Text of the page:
In Memoriam: James H. Cassedy

John Parascandola, January 2008

James H. Cassedy (1919–2007), a historian at the National Library of Medicine, died of cachexia (a physical wasting disease) at his home in Bethesda, Maryland, on September 14, 2007.

After receiving his BA in American literature from Middlebury College in 1941, he served in the Army during the Second World War in the Pacific theater. After the war he worked for the Veterans Administration and the U.S. Information Agency while also attending graduate school. He received his MA in 1950 and his PhD in American civilization in 1959 from Brown University. Cassedy taught history at Williams College in 1959–60, and shortly thereafter moved to the National Institutes of Health, where he served as executive secretary of the History of Life Sciences Study Section (1962–66) and then as deputy chief of the European Office in Paris (1966–68). In 1968, he joined the staff of the National Library's History of Medicine Division as a historian, a position he held until his retirement in 2006.

In addition to his research, his primary responsibility at the library was to edit the Bibliography of the History of Medicine for the entire period of its existence, 1969–93. He also served as editor of the publication's online version, HISTLINE. Both the printed and online versions of this bibliographical work served as essential research tools for scholars in the history of medicine.

Although I had been acquainted with Cassedy for years, it was only after I moved to the National Library of Medicine to serve as chief of its History of Medicine Division that I came to know him well and to appreciate his skills as a historian and an administrator. Although he claimed to have no interest in administration, when I arrived at the division he had been serving as its acting chief for over a year. It quickly became apparent to me that he had done a commendable job of managing the division, turning over to me an organization that was in good running order. I also benefited greatly by his wise and tactful counsel as I assumed my new duties.

Soon after I arrived, Cassedy presented me with some ideas that he had for new scholarly activities for the division, including a seminar series and a Visiting Historical Scholar program. He went beyond just making suggestions, however, and did much of the work of planning and implementing these programs, as well as then managing them. The success of these endeavors was due to his creativity and dedication.

I found Cassedy still tapping out his manuscripts on an old manual typewriter when I got to the library. I finally convinced him to allow the division to obtain an electric typewriter for his use. Although in charge of the online database HISTLINE, Cassedy's role was to serve as historical editor, with the technical aspects involving computers being the responsibility of other staff. By the time I left the division in 1992, however, he did have a personal computer at his desk and was composing his works with a word processing program.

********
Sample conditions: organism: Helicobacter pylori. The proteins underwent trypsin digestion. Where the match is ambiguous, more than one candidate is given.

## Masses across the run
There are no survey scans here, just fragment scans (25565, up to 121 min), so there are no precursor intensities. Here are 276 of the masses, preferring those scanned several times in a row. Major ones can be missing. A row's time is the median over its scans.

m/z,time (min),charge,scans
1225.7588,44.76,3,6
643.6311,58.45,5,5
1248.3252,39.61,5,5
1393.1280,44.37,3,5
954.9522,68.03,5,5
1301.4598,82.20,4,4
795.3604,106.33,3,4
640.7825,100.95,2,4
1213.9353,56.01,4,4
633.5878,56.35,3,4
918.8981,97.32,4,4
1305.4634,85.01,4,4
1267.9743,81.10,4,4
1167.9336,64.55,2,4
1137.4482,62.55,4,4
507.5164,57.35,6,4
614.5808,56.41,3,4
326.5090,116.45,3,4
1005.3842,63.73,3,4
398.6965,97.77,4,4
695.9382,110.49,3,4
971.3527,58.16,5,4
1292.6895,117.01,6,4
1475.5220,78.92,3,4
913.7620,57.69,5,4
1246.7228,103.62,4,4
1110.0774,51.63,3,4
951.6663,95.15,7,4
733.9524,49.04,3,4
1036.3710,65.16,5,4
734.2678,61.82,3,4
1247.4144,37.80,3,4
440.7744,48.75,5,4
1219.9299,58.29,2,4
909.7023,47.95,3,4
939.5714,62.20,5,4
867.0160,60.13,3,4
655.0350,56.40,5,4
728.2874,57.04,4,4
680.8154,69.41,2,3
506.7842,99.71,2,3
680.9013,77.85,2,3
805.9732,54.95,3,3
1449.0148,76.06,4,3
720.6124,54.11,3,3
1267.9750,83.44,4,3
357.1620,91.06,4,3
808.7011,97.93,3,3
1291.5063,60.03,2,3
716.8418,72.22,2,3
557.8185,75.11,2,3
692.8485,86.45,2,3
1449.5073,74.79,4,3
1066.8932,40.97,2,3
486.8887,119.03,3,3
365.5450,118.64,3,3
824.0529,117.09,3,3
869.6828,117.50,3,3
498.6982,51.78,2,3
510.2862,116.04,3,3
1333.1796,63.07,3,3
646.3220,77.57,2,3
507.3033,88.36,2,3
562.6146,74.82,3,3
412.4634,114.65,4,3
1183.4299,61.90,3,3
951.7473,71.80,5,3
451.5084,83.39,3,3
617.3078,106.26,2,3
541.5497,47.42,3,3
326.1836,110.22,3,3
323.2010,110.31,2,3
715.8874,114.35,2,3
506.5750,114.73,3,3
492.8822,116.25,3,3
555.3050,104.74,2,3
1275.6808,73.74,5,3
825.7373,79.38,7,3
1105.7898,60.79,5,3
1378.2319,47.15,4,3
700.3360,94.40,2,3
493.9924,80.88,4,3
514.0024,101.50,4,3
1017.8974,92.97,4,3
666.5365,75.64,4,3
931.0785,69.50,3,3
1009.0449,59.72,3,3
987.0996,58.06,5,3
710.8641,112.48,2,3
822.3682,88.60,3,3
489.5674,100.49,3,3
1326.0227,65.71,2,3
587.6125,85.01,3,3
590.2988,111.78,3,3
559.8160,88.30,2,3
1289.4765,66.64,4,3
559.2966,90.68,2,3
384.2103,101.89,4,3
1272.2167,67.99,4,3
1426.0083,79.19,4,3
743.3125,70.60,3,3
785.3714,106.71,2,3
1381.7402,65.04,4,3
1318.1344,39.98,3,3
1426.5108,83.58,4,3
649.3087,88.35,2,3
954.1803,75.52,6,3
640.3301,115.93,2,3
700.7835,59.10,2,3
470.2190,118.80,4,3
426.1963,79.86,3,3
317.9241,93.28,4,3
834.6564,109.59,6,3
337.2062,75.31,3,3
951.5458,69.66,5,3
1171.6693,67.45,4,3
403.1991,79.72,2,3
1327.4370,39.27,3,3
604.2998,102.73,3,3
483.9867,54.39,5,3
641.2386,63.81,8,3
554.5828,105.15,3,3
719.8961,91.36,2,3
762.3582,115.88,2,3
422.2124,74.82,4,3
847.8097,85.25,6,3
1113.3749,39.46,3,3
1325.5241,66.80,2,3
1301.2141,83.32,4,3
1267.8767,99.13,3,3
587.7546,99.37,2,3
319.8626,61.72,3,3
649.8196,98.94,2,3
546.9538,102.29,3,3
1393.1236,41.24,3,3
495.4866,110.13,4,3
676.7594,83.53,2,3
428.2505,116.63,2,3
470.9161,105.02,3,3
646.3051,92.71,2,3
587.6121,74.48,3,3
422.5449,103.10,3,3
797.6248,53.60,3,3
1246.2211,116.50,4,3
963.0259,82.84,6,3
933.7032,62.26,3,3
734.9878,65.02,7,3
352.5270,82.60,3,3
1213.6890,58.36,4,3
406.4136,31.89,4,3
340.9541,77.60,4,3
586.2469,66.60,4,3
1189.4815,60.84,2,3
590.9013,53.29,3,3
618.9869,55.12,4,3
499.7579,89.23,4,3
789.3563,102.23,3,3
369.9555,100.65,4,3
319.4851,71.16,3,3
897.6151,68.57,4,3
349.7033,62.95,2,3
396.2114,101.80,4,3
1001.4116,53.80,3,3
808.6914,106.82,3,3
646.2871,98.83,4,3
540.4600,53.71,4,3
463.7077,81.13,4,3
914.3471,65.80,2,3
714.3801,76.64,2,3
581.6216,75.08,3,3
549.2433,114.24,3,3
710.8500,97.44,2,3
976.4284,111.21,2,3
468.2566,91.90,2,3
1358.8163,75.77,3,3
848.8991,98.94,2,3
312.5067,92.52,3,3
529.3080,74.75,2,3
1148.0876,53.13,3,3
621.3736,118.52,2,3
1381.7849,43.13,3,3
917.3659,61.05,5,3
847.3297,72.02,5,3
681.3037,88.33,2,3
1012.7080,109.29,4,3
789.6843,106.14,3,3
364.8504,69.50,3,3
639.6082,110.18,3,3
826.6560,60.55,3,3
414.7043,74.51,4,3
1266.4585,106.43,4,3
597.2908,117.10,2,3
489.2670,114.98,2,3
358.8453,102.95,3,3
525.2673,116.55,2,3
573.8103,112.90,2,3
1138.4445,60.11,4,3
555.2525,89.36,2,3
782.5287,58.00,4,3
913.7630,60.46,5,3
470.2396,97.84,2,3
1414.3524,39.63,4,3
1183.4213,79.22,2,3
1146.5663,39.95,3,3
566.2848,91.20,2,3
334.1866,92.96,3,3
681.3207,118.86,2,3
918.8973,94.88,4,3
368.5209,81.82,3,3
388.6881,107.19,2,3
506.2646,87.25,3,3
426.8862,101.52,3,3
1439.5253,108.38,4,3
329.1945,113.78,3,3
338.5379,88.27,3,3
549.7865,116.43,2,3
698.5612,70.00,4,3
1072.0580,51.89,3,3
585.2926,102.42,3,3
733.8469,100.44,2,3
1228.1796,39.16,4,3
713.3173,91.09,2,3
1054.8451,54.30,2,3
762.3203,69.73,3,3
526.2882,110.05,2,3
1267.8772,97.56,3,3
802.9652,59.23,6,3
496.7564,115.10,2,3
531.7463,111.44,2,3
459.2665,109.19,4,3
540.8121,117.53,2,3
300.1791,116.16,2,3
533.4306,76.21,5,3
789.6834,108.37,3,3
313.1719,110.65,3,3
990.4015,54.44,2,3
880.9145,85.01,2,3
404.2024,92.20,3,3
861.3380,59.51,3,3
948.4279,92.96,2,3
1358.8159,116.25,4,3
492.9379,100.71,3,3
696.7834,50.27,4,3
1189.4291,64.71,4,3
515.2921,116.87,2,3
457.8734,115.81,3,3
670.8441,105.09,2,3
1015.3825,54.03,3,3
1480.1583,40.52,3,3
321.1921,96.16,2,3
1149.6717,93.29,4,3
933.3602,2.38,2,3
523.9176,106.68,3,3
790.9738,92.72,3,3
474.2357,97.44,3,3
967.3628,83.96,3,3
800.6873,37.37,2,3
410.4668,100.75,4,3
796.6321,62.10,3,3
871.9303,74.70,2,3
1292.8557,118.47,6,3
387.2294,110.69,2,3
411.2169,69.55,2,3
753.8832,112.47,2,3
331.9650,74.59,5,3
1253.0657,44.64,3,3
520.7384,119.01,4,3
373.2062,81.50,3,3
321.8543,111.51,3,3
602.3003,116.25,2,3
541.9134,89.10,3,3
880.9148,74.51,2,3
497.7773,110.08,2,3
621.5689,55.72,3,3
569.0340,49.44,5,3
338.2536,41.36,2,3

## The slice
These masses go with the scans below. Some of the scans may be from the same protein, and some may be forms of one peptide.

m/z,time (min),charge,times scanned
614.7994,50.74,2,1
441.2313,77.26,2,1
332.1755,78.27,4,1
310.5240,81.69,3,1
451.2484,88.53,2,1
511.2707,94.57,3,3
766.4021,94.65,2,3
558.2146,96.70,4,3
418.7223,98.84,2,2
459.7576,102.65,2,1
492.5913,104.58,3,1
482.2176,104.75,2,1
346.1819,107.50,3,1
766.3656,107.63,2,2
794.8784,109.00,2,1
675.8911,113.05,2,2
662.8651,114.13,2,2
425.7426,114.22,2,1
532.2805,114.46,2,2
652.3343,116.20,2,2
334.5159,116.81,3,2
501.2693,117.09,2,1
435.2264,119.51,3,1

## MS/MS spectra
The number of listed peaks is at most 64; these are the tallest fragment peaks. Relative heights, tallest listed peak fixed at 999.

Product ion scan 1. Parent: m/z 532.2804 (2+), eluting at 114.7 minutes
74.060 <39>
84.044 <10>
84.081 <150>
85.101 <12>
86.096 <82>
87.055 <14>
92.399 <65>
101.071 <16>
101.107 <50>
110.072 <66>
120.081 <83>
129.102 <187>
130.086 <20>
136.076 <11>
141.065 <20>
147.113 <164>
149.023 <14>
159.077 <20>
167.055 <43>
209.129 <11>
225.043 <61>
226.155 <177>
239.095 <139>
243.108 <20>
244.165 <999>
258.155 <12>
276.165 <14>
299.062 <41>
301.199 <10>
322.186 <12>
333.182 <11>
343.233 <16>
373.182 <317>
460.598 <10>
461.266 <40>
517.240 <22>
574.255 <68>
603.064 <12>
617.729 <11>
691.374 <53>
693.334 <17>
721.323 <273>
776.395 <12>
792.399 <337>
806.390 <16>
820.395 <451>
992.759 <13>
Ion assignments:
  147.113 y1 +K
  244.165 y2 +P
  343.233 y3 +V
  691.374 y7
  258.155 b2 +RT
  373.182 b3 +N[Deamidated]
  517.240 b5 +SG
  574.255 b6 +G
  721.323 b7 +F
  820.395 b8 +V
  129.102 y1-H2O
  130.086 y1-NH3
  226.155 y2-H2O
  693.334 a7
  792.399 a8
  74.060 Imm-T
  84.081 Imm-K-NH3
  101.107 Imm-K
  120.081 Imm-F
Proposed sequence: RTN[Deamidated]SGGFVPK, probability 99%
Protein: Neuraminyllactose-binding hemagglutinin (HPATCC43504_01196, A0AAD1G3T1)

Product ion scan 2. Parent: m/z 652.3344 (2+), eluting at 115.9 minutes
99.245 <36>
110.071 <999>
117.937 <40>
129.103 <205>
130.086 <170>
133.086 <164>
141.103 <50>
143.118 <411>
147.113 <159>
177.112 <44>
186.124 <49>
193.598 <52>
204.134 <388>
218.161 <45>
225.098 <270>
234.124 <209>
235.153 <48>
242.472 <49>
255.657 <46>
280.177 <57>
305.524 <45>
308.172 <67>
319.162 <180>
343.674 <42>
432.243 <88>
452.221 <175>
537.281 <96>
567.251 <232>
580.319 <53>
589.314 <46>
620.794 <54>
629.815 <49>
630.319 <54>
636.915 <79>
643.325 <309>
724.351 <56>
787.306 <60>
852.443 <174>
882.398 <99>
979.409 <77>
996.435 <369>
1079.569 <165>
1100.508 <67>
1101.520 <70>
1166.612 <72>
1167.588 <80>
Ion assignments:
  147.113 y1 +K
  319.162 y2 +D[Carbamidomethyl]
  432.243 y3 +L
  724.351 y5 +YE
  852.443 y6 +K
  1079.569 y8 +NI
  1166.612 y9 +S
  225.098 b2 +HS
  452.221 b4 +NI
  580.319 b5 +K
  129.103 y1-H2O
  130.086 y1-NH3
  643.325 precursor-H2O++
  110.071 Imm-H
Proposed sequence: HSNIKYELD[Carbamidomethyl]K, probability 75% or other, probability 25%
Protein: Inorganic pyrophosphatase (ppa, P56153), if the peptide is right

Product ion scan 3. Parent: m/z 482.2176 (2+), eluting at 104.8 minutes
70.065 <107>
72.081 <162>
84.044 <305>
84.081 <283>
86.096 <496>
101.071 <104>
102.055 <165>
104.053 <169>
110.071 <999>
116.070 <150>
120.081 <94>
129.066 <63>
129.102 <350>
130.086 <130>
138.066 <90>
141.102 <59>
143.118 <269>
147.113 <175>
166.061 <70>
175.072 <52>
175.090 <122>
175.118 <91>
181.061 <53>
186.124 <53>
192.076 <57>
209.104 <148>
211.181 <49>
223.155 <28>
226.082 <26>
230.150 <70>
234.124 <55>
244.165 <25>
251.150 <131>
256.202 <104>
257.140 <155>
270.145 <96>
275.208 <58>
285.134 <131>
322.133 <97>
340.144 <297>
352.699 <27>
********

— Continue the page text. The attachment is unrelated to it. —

Above all, James Cassedy was a distinguished scholar in the history of American medicine. During his career he authored five books, as well as numerous articles and book reviews. His particular interest was in the history of public health and the use of statistics in medicine in the United States. His scholarship was recognized in various ways, including the award of the prestigious William Welch Medal of the American Association for the History of Medicine in 1987 for his books American Medicine and Statistical Thinking, 1800–60 (1984) and Medicine and American Growth, 1800–60 (1986). His Medicine in America: A Short History was widely admired as a readable and reliable concise synthesis of the subject.

James Cassedy received every major honor that the national professional society in his field, the American Association for the History of Medicine, could bestow. In addition to the Welch Medal, he was awarded the association's Lifetime Achievement Award and delivered its honorary Garrison Lecture. He also served as president of the association in 1982–84, as well as working on a good number of its committees.

An easygoing, friendly, and kind man, Cassedy was always eager to meet and assist colleagues who came to the library to do research. If they came too often or stayed too long, he would charm them into giving a presentation in the division's seminar series. One of the joys of the seminars for Cassedy was the opportunity to talk shop with fellow scholars over lunch or coffee. He will be greatly missed by his family, friends, and colleagues.

—John Parascandola
University of Maryland at College Park